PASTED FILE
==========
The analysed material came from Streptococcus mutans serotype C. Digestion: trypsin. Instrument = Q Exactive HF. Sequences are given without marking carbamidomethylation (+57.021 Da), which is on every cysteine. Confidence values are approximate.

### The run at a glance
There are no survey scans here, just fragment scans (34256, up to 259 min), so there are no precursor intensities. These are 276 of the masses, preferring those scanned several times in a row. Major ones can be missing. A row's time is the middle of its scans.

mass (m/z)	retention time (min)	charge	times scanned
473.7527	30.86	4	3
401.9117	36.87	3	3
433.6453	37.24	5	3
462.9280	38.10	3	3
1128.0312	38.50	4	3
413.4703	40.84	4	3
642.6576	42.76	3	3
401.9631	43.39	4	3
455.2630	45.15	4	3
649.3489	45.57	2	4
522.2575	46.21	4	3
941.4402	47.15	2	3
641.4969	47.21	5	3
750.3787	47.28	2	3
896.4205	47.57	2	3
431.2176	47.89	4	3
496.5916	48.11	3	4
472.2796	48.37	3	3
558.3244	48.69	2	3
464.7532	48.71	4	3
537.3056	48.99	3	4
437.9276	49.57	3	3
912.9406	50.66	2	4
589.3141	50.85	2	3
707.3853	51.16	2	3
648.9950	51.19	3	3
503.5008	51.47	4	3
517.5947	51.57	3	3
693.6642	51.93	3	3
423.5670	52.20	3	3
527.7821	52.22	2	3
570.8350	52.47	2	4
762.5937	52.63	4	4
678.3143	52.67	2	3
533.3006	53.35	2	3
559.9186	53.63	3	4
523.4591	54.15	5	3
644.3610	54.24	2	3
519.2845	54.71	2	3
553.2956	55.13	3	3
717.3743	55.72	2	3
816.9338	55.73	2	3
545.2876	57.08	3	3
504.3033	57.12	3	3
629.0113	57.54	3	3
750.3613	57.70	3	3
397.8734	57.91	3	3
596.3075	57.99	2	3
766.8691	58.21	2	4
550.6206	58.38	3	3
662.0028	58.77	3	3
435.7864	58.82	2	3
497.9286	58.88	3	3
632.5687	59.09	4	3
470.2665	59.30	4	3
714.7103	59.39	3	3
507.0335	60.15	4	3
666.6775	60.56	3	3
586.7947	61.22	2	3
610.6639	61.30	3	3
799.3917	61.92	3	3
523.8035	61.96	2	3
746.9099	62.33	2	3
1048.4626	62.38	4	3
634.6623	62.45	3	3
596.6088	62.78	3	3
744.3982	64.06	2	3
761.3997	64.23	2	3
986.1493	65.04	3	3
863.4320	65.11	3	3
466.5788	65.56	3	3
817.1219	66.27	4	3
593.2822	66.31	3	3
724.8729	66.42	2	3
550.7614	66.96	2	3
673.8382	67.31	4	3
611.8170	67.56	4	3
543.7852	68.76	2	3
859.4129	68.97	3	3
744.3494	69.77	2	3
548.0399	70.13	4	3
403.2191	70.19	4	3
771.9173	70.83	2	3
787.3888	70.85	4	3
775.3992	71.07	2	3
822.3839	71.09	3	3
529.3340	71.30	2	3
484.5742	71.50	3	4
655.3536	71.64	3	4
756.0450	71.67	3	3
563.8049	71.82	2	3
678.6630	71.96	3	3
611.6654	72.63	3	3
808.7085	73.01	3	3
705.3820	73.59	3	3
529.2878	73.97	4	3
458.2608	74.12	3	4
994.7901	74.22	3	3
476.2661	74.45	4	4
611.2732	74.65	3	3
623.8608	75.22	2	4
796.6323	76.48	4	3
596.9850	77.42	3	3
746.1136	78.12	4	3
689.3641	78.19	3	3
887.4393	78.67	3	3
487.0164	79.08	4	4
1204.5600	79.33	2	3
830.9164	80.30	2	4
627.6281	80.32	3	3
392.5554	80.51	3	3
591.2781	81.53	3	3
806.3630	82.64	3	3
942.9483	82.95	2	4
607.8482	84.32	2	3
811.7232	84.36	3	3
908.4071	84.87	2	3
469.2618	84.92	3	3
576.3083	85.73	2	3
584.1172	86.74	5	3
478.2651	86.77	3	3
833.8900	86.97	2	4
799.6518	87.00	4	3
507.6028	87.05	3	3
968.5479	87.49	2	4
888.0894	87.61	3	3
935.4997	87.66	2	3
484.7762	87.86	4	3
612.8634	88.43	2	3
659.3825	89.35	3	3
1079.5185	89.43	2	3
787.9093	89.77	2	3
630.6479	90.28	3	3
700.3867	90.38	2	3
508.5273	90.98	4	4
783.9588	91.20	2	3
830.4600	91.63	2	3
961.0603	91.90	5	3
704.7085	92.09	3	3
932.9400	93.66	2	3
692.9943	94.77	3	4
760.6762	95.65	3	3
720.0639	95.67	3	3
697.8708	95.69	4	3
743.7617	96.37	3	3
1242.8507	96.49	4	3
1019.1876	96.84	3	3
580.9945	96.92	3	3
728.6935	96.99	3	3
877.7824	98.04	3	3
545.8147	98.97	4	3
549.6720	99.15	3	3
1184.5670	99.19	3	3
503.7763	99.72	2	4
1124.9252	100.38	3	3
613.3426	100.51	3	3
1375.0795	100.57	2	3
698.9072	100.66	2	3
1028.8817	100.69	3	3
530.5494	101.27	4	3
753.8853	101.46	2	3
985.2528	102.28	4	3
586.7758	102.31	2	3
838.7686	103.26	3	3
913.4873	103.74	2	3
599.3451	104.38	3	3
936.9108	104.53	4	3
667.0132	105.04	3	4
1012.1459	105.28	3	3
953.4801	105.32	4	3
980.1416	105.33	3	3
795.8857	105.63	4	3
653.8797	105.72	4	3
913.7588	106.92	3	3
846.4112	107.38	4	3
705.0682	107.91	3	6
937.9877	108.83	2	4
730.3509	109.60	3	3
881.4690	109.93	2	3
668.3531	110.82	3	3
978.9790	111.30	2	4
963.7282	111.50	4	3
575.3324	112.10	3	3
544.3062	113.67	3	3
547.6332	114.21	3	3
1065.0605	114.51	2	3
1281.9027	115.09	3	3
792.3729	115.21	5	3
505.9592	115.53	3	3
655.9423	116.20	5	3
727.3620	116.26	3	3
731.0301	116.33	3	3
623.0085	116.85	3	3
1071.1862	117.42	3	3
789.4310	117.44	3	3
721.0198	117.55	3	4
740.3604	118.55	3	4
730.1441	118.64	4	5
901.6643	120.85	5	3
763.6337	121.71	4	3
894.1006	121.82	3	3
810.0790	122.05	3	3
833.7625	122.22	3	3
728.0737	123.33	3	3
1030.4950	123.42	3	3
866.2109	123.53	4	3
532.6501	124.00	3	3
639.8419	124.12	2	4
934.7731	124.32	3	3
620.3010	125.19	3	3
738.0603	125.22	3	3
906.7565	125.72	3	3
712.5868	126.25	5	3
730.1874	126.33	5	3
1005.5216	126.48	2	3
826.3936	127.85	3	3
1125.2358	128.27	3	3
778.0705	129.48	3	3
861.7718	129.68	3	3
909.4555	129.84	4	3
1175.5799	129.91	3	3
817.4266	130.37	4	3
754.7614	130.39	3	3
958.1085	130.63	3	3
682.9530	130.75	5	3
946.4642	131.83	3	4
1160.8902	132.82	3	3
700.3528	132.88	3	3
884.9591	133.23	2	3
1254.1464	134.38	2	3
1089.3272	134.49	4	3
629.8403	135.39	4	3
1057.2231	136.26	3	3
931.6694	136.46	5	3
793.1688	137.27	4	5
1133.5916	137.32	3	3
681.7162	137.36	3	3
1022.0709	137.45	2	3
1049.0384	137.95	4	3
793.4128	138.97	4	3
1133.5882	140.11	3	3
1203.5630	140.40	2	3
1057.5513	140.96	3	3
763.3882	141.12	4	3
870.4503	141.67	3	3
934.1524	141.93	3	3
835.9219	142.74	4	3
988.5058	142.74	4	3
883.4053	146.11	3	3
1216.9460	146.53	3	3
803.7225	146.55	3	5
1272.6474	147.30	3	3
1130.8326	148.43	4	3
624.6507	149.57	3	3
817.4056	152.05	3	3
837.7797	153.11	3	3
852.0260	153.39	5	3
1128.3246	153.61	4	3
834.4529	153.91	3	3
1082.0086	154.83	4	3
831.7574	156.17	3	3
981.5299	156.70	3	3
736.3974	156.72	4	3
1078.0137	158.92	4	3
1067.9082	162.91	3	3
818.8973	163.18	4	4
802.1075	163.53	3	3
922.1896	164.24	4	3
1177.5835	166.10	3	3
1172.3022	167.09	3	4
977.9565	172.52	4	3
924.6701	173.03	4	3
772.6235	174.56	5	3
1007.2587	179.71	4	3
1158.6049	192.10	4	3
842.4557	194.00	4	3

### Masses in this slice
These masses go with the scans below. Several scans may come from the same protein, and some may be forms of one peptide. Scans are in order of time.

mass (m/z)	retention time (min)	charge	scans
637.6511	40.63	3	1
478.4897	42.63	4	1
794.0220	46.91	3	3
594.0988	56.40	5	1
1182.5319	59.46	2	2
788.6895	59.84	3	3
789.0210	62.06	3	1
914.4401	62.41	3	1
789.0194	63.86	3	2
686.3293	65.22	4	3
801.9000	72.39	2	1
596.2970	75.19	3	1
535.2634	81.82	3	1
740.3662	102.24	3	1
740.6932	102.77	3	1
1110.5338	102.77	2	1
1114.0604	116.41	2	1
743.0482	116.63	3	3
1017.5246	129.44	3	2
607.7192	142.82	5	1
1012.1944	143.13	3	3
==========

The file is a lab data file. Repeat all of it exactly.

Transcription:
The analysed material came from Streptococcus mutans serotype C. Digestion: trypsin. Instrument = Q Exactive HF. Sequences are given without marking carbamidomethylation (+57.021 Da), which is on every cysteine. Confidence values are approximate.

### The run at a glance
There are no survey scans here, just fragment scans (34256, up to 259 min), so there are no precursor intensities. These are 276 of the masses, preferring those scanned several times in a row. Major ones can be missing. A row's time is the middle of its scans.

mass (m/z)	retention time (min)	charge	times scanned
473.7527	30.86	4	3
401.9117	36.87	3	3
433.6453	37.24	5	3
462.9280	38.10	3	3
1128.0312	38.50	4	3
413.4703	40.84	4	3
642.6576	42.76	3	3
401.9631	43.39	4	3
455.2630	45.15	4	3
649.3489	45.57	2	4
522.2575	46.21	4	3
941.4402	47.15	2	3
641.4969	47.21	5	3
750.3787	47.28	2	3
896.4205	47.57	2	3
431.2176	47.89	4	3
496.5916	48.11	3	4
472.2796	48.37	3	3
558.3244	48.69	2	3
464.7532	48.71	4	3
537.3056	48.99	3	4
437.9276	49.57	3	3
912.9406	50.66	2	4
589.3141	50.85	2	3
707.3853	51.16	2	3
648.9950	51.19	3	3
503.5008	51.47	4	3
517.5947	51.57	3	3
693.6642	51.93	3	3
423.5670	52.20	3	3
527.7821	52.22	2	3
570.8350	52.47	2	4
762.5937	52.63	4	4
678.3143	52.67	2	3
533.3006	53.35	2	3
559.9186	53.63	3	4
523.4591	54.15	5	3
644.3610	54.24	2	3
519.2845	54.71	2	3
553.2956	55.13	3	3
717.3743	55.72	2	3
816.9338	55.73	2	3
545.2876	57.08	3	3
504.3033	57.12	3	3
629.0113	57.54	3	3
750.3613	57.70	3	3
397.8734	57.91	3	3
596.3075	57.99	2	3
766.8691	58.21	2	4
550.6206	58.38	3	3
662.0028	58.77	3	3
435.7864	58.82	2	3
497.9286	58.88	3	3
632.5687	59.09	4	3
470.2665	59.30	4	3
714.7103	59.39	3	3
507.0335	60.15	4	3
666.6775	60.56	3	3
586.7947	61.22	2	3
610.6639	61.30	3	3
799.3917	61.92	3	3
523.8035	61.96	2	3
746.9099	62.33	2	3
1048.4626	62.38	4	3
634.6623	62.45	3	3
596.6088	62.78	3	3
744.3982	64.06	2	3
761.3997	64.23	2	3
986.1493	65.04	3	3
863.4320	65.11	3	3
466.5788	65.56	3	3
817.1219	66.27	4	3
593.2822	66.31	3	3
724.8729	66.42	2	3
550.7614	66.96	2	3
673.8382	67.31	4	3
611.8170	67.56	4	3
543.7852	68.76	2	3
859.4129	68.97	3	3
744.3494	69.77	2	3
548.0399	70.13	4	3
403.2191	70.19	4	3
771.9173	70.83	2	3
787.3888	70.85	4	3
775.3992	71.07	2	3
822.3839	71.09	3	3
529.3340	71.30	2	3
484.5742	71.50	3	4
655.3536	71.64	3	4
756.0450	71.67	3	3
563.8049	71.82	2	3
678.6630	71.96	3	3
611.6654	72.63	3	3
808.7085	73.01	3	3
705.3820	73.59	3	3
529.2878	73.97	4	3
458.2608	74.12	3	4
994.7901	74.22	3	3
476.2661	74.45	4	4
611.2732	74.65	3	3
623.8608	75.22	2	4
796.6323	76.48	4	3
596.9850	77.42	3	3
746.1136	78.12	4	3
689.3641	78.19	3	3
887.4393	78.67	3	3
487.0164	79.08	4	4
1204.5600	79.33	2	3
830.9164	80.30	2	4
627.6281	80.32	3	3
392.5554	80.51	3	3
591.2781	81.53	3	3
806.3630	82.64	3	3
942.9483	82.95	2	4
607.8482	84.32	2	3
811.7232	84.36	3	3
908.4071	84.87	2	3
469.2618	84.92	3	3
576.3083	85.73	2	3
584.1172	86.74	5	3
478.2651	86.77	3	3
833.8900	86.97	2	4
799.6518	87.00	4	3
507.6028	87.05	3	3
968.5479	87.49	2	4
888.0894	87.61	3	3
935.4997	87.66	2	3
484.7762	87.86	4	3
612.8634	88.43	2	3
659.3825	89.35	3	3
1079.5185	89.43	2	3
787.9093	89.77	2	3
630.6479	90.28	3	3
700.3867	90.38	2	3
508.5273	90.98	4	4
783.9588	91.20	2	3
830.4600	91.63	2	3
961.0603	91.90	5	3
704.7085	92.09	3	3
932.9400	93.66	2	3
692.9943	94.77	3	4
760.6762	95.65	3	3
720.0639	95.67	3	3
697.8708	95.69	4	3
743.7617	96.37	3	3
1242.8507	96.49	4	3
1019.1876	96.84	3	3
580.9945	96.92	3	3
728.6935	96.99	3	3
877.7824	98.04	3	3
545.8147	98.97	4	3
549.6720	99.15	3	3
1184.5670	99.19	3	3
503.7763	99.72	2	4
1124.9252	100.38	3	3
613.3426	100.51	3	3
1375.0795	100.57	2	3
698.9072	100.66	2	3
1028.8817	100.69	3	3
530.5494	101.27	4	3
753.8853	101.46	2	3
985.2528	102.28	4	3
586.7758	102.31	2	3
838.7686	103.26	3	3
913.4873	103.74	2	3
599.3451	104.38	3	3
936.9108	104.53	4	3
667.0132	105.04	3	4
1012.1459	105.28	3	3
953.4801	105.32	4	3
980.1416	105.33	3	3
795.8857	105.63	4	3
653.8797	105.72	4	3
913.7588	106.92	3	3
846.4112	107.38	4	3
705.0682	107.91	3	6
937.9877	108.83	2	4
730.3509	109.60	3	3
881.4690	109.93	2	3
668.3531	110.82	3	3
978.9790	111.30	2	4
963.7282	111.50	4	3
575.3324	112.10	3	3
544.3062	113.67	3	3
547.6332	114.21	3	3
1065.0605	114.51	2	3
1281.9027	115.09	3	3
792.3729	115.21	5	3
505.9592	115.53	3	3
655.9423	116.20	5	3
727.3620	116.26	3	3
731.0301	116.33	3	3
623.0085	116.85	3	3
1071.1862	117.42	3	3
789.4310	117.44	3	3
721.0198	117.55	3	4
740.3604	118.55	3	4
730.1441	118.64	4	5
901.6643	120.85	5	3
763.6337	121.71	4	3
894.1006	121.82	3	3
810.0790	122.05	3	3
833.7625	122.22	3	3
728.0737	123.33	3	3
1030.4950	123.42	3	3
866.2109	123.53	4	3
532.6501	124.00	3	3
639.8419	124.12	2	4
934.7731	124.32	3	3
620.3010	125.19	3	3
738.0603	125.22	3	3
906.7565	125.72	3	3
712.5868	126.25	5	3
730.1874	126.33	5	3
1005.5216	126.48	2	3
826.3936	127.85	3	3
1125.2358	128.27	3	3
778.0705	129.48	3	3
861.7718	129.68	3	3
909.4555	129.84	4	3
1175.5799	129.91	3	3
817.4266	130.37	4	3
754.7614	130.39	3	3
958.1085	130.63	3	3
682.9530	130.75	5	3
946.4642	131.83	3	4
1160.8902	132.82	3	3
700.3528	132.88	3	3
884.9591	133.23	2	3
1254.1464	134.38	2	3
1089.3272	134.49	4	3
629.8403	135.39	4	3
1057.2231	136.26	3	3
931.6694	136.46	5	3
793.1688	137.27	4	5
1133.5916	137.32	3	3
681.7162	137.36	3	3
1022.0709	137.45	2	3
1049.0384	137.95	4	3
793.4128	138.97	4	3
1133.5882	140.11	3	3
1203.5630	140.40	2	3
1057.5513	140.96	3	3
763.3882	141.12	4	3
870.4503	141.67	3	3
934.1524	141.93	3	3
835.9219	142.74	4	3
988.5058	142.74	4	3
883.4053	146.11	3	3
1216.9460	146.53	3	3
803.7225	146.55	3	5
1272.6474	147.30	3	3
1130.8326	148.43	4	3
624.6507	149.57	3	3
817.4056	152.05	3	3
837.7797	153.11	3	3
852.0260	153.39	5	3
1128.3246	153.61	4	3
834.4529	153.91	3	3
1082.0086	154.83	4	3
831.7574	156.17	3	3
981.5299	156.70	3	3
736.3974	156.72	4	3
1078.0137	158.92	4	3
1067.9082	162.91	3	3
818.8973	163.18	4	4
802.1075	163.53	3	3
922.1896	164.24	4	3
1177.5835	166.10	3	3
1172.3022	167.09	3	4
977.9565	172.52	4	3
924.6701	173.03	4	3
772.6235	174.56	5	3
1007.2587	179.71	4	3
1158.6049	192.10	4	3
842.4557	194.00	4	3

### Masses in this slice
These masses go with the scans below. Several scans may come from the same protein, and some may be forms of one peptide. Scans are in order of time.

mass (m/z)	retention time (min)	charge	scans
637.6511	40.63	3	1
478.4897	42.63	4	1
794.0220	46.91	3	3
594.0988	56.40	5	1
1182.5319	59.46	2	2
788.6895	59.84	3	3
789.0210	62.06	3	1
914.4401	62.41	3	1
789.0194	63.86	3	2
686.3293	65.22	4	3
801.9000	72.39	2	1
596.2970	75.19	3	1
535.2634	81.82	3	1
740.3662	102.24	3	1
740.6932	102.77	3	1
1110.5338	102.77	2	1
1114.0604	116.41	2	1
743.0482	116.63	3	3
1017.5246	129.44	3	2
607.7192	142.82	5	1
1012.1944	143.13	3	3